It seems that capacity problems and container shortages have begun to disappear. Shipping companies have been steadily increasing container inventory for the past few months. Capacity problems are almost nonexistent for ocean shippers and railroad increases are being handled well by rail transport.
Volumes increased early this year because retailers were afraid that their shipments would not come in on time. Delays, capacity problems, and container shortages had been affecting delivery times for months. So, a lot of big retail ordered early in hopes of being able to effectively maintain and manage their inventories.
Experts were afraid that the summer months peak would simply come early and things would slow down after the initial rush. However, it seems that the volumes have held steady, much longer than anyone expected. The major ports have reported that their volumes have been around 25% heavier than last year and they’re pretty solidly booked for the next couple of months.
The early summer spike in shipping was followed by a long plateau, and now is expected to slow down again. Asian exports have slowed down, which generally means that we’ll see it here before long. Ocean freight companies have started to pull out the extra ships that they were using for the busy season and some are reporting that they have more room on their vessels.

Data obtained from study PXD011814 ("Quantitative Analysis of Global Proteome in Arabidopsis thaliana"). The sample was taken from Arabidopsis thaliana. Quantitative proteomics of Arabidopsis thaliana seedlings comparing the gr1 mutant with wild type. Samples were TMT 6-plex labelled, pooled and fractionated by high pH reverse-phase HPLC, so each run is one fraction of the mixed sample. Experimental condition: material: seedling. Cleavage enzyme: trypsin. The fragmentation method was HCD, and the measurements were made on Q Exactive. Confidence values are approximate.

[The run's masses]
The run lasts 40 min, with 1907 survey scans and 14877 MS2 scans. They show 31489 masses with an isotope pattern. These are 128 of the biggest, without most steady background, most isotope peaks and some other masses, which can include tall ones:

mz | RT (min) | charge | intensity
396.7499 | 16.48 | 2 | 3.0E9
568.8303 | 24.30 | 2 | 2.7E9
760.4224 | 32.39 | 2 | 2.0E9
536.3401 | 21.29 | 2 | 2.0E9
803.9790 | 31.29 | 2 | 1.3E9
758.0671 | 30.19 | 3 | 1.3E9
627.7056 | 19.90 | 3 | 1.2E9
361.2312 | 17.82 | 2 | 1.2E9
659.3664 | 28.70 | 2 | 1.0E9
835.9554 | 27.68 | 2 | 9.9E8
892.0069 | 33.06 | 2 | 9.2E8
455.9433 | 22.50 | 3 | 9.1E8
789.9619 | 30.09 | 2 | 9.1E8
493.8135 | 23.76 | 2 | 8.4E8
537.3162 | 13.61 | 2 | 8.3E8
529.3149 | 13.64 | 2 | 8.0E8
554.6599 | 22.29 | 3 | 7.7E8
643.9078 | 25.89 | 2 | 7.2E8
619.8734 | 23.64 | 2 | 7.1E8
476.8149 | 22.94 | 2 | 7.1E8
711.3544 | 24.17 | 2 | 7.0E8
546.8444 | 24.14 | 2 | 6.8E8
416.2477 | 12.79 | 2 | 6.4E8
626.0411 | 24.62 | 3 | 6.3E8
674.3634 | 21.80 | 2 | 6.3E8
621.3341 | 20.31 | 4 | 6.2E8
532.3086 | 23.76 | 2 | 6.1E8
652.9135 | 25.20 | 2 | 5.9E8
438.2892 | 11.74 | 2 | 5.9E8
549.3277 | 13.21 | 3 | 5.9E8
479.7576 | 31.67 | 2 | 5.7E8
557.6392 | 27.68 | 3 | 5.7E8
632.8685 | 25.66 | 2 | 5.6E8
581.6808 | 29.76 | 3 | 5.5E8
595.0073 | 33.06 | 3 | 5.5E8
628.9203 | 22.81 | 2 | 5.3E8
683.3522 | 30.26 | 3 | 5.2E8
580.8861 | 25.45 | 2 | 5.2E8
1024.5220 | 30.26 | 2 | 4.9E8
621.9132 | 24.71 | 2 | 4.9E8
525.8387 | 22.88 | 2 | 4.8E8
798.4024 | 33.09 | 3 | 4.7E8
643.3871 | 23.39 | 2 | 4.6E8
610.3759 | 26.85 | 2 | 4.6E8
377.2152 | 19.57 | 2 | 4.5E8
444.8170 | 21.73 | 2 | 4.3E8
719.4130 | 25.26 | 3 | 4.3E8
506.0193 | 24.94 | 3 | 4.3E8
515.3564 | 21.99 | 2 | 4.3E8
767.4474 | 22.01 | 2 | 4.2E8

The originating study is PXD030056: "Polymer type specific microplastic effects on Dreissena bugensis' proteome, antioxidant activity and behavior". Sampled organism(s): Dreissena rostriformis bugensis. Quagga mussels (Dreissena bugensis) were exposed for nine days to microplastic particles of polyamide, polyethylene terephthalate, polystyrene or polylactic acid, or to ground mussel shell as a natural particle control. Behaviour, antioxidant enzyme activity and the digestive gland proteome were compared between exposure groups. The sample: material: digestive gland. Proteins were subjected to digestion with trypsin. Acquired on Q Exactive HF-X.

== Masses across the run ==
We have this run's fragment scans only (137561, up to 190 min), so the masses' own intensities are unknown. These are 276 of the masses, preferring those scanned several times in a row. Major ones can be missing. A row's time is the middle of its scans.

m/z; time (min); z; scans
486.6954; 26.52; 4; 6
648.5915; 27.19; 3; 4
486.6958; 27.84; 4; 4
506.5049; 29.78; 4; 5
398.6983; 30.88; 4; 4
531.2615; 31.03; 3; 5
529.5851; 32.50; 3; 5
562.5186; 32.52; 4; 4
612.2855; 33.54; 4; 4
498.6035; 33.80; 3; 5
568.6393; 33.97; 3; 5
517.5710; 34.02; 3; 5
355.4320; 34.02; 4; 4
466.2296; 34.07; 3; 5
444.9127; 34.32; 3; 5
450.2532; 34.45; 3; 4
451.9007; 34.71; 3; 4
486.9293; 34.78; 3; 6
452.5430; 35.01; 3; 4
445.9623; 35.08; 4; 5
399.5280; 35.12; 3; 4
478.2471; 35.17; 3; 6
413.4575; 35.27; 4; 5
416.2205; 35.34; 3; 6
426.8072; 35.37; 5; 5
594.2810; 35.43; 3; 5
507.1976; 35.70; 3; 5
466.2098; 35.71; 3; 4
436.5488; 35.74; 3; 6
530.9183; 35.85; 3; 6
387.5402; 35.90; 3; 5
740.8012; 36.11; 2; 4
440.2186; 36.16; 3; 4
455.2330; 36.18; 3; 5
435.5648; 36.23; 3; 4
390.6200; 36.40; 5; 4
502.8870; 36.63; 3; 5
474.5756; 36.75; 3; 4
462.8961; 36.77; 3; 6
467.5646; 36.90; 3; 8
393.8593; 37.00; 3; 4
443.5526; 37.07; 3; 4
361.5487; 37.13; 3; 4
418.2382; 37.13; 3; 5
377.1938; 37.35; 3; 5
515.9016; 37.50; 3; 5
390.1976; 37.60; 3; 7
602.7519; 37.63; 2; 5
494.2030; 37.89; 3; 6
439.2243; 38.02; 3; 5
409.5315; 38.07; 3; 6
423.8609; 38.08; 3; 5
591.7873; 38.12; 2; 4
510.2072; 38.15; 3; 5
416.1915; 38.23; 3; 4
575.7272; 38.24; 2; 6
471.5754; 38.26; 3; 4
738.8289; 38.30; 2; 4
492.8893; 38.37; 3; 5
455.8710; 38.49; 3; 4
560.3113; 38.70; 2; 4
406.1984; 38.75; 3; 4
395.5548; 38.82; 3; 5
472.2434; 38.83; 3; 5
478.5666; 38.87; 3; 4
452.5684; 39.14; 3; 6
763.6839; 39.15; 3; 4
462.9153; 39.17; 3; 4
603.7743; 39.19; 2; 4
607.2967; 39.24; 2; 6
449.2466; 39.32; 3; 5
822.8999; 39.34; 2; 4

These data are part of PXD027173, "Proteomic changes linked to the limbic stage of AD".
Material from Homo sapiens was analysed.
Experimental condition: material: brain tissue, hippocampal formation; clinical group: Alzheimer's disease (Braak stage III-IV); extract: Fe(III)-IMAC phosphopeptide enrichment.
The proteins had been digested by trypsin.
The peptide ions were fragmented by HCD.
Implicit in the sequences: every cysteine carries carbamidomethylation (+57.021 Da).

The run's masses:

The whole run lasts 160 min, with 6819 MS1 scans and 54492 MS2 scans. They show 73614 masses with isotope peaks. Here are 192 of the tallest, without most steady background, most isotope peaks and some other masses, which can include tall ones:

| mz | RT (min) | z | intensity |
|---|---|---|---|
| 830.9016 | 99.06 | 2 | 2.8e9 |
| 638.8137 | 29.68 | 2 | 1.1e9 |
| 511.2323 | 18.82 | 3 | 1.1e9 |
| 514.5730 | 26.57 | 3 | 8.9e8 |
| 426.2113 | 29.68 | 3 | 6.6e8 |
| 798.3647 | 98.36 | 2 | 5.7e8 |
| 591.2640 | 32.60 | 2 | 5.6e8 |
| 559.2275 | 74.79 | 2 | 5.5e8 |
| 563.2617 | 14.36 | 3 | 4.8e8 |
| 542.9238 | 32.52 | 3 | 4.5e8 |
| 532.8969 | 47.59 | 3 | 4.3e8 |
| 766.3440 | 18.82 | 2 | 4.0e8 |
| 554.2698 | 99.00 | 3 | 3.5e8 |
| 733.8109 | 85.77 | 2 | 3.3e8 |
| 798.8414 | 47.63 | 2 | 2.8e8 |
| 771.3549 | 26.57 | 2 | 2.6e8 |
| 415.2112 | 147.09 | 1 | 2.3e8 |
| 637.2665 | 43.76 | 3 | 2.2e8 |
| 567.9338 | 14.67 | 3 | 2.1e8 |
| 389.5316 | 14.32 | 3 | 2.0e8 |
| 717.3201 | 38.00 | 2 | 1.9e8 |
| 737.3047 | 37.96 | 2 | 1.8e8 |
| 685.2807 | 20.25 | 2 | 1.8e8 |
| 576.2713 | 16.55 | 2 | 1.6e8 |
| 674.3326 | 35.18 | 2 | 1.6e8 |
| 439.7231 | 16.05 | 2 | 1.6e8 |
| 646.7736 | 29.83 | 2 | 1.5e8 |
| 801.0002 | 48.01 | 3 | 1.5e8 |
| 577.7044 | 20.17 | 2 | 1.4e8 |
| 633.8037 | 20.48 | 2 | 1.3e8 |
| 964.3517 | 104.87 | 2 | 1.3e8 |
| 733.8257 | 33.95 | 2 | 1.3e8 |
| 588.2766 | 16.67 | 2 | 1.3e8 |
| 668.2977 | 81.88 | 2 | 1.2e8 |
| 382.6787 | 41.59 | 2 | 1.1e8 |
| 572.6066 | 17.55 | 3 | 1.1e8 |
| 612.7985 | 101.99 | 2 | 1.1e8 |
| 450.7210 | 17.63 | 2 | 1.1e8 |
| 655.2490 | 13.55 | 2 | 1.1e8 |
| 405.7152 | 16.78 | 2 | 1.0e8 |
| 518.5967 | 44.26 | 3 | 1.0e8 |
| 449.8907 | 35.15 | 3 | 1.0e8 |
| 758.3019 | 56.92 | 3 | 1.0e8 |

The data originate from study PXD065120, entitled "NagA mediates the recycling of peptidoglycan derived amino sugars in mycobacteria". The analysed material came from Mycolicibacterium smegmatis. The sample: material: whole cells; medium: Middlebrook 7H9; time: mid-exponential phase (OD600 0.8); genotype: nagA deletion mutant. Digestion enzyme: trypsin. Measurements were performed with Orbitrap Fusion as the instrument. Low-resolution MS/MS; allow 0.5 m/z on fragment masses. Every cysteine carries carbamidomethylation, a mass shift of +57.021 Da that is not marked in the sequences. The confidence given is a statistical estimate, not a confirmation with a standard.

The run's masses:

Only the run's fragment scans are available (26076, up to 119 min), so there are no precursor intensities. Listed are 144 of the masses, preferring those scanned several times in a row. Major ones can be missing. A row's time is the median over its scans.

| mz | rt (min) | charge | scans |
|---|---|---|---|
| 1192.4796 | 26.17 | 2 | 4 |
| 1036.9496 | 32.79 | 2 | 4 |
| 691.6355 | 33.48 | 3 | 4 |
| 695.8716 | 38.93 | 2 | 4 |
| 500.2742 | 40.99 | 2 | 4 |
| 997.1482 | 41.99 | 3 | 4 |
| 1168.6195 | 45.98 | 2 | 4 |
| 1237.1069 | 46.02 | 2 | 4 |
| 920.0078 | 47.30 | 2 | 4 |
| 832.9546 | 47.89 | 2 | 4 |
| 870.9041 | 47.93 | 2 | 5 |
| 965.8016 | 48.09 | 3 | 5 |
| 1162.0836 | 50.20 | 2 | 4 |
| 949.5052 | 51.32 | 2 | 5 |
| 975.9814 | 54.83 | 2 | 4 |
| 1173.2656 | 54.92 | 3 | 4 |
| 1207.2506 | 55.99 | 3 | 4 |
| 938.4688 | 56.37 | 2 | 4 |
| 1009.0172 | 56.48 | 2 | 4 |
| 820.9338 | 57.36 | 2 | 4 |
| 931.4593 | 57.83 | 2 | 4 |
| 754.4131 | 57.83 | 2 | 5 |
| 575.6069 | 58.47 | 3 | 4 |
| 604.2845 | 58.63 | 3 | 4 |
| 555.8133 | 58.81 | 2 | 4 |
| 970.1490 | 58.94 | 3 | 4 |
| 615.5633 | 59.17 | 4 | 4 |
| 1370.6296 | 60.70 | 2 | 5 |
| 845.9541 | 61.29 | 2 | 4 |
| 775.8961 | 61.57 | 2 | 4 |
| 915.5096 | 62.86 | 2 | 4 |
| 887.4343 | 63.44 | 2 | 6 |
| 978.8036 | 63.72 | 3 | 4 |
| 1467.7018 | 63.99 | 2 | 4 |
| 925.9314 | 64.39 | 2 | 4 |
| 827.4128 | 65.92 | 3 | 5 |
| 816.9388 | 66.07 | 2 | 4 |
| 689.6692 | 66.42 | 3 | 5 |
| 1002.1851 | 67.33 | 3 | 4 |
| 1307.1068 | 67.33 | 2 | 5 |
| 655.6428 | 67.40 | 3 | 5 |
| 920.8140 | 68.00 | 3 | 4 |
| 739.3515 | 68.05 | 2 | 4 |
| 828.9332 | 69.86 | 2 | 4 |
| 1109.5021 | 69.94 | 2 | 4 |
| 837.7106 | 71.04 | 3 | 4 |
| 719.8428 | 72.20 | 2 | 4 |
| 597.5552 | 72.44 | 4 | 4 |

The retail industry is still tight on inventory. They aren’t really stocking up, but simply meeting demand. This tightness affects the ocean freight industry. No one expects that to change until economic recovery is in full swing, because retail sales are still moving up and down. Retailers don’t want to assume that everything is about to get better until they have some proof. Everything is still dependant on what happens with the economy, but for now, the long plateau is a welcome relief.
Some say that container volumes are not immediately affected by economic downturn, because it takes a long time to get goods from the manufacturer to the shelves. Retailers put in orders months before they need the goods. So, it could be that summer volumes were higher because orders were placed before anyone knew how bad the recession really was. In turn, it could be a while before volumes increase in response to higher demand.
Air freight volumes generally peak in the fall, but some airliners have already increased their projected earnings for the year. They’ve seen a dramatic increase over the summer and expect it to continue to increase through the holiday season. This is all good news for air, rail and ocean. Long plateaus of high volumes have been very welcome in the ocean shipping industry. Now that capacity issues and container shortages seem to be at bay, retailers can start to relax as well. Overall, shipping companies of all types are optimistic about recovery after receiving summer reports and witnessing an extended peak season.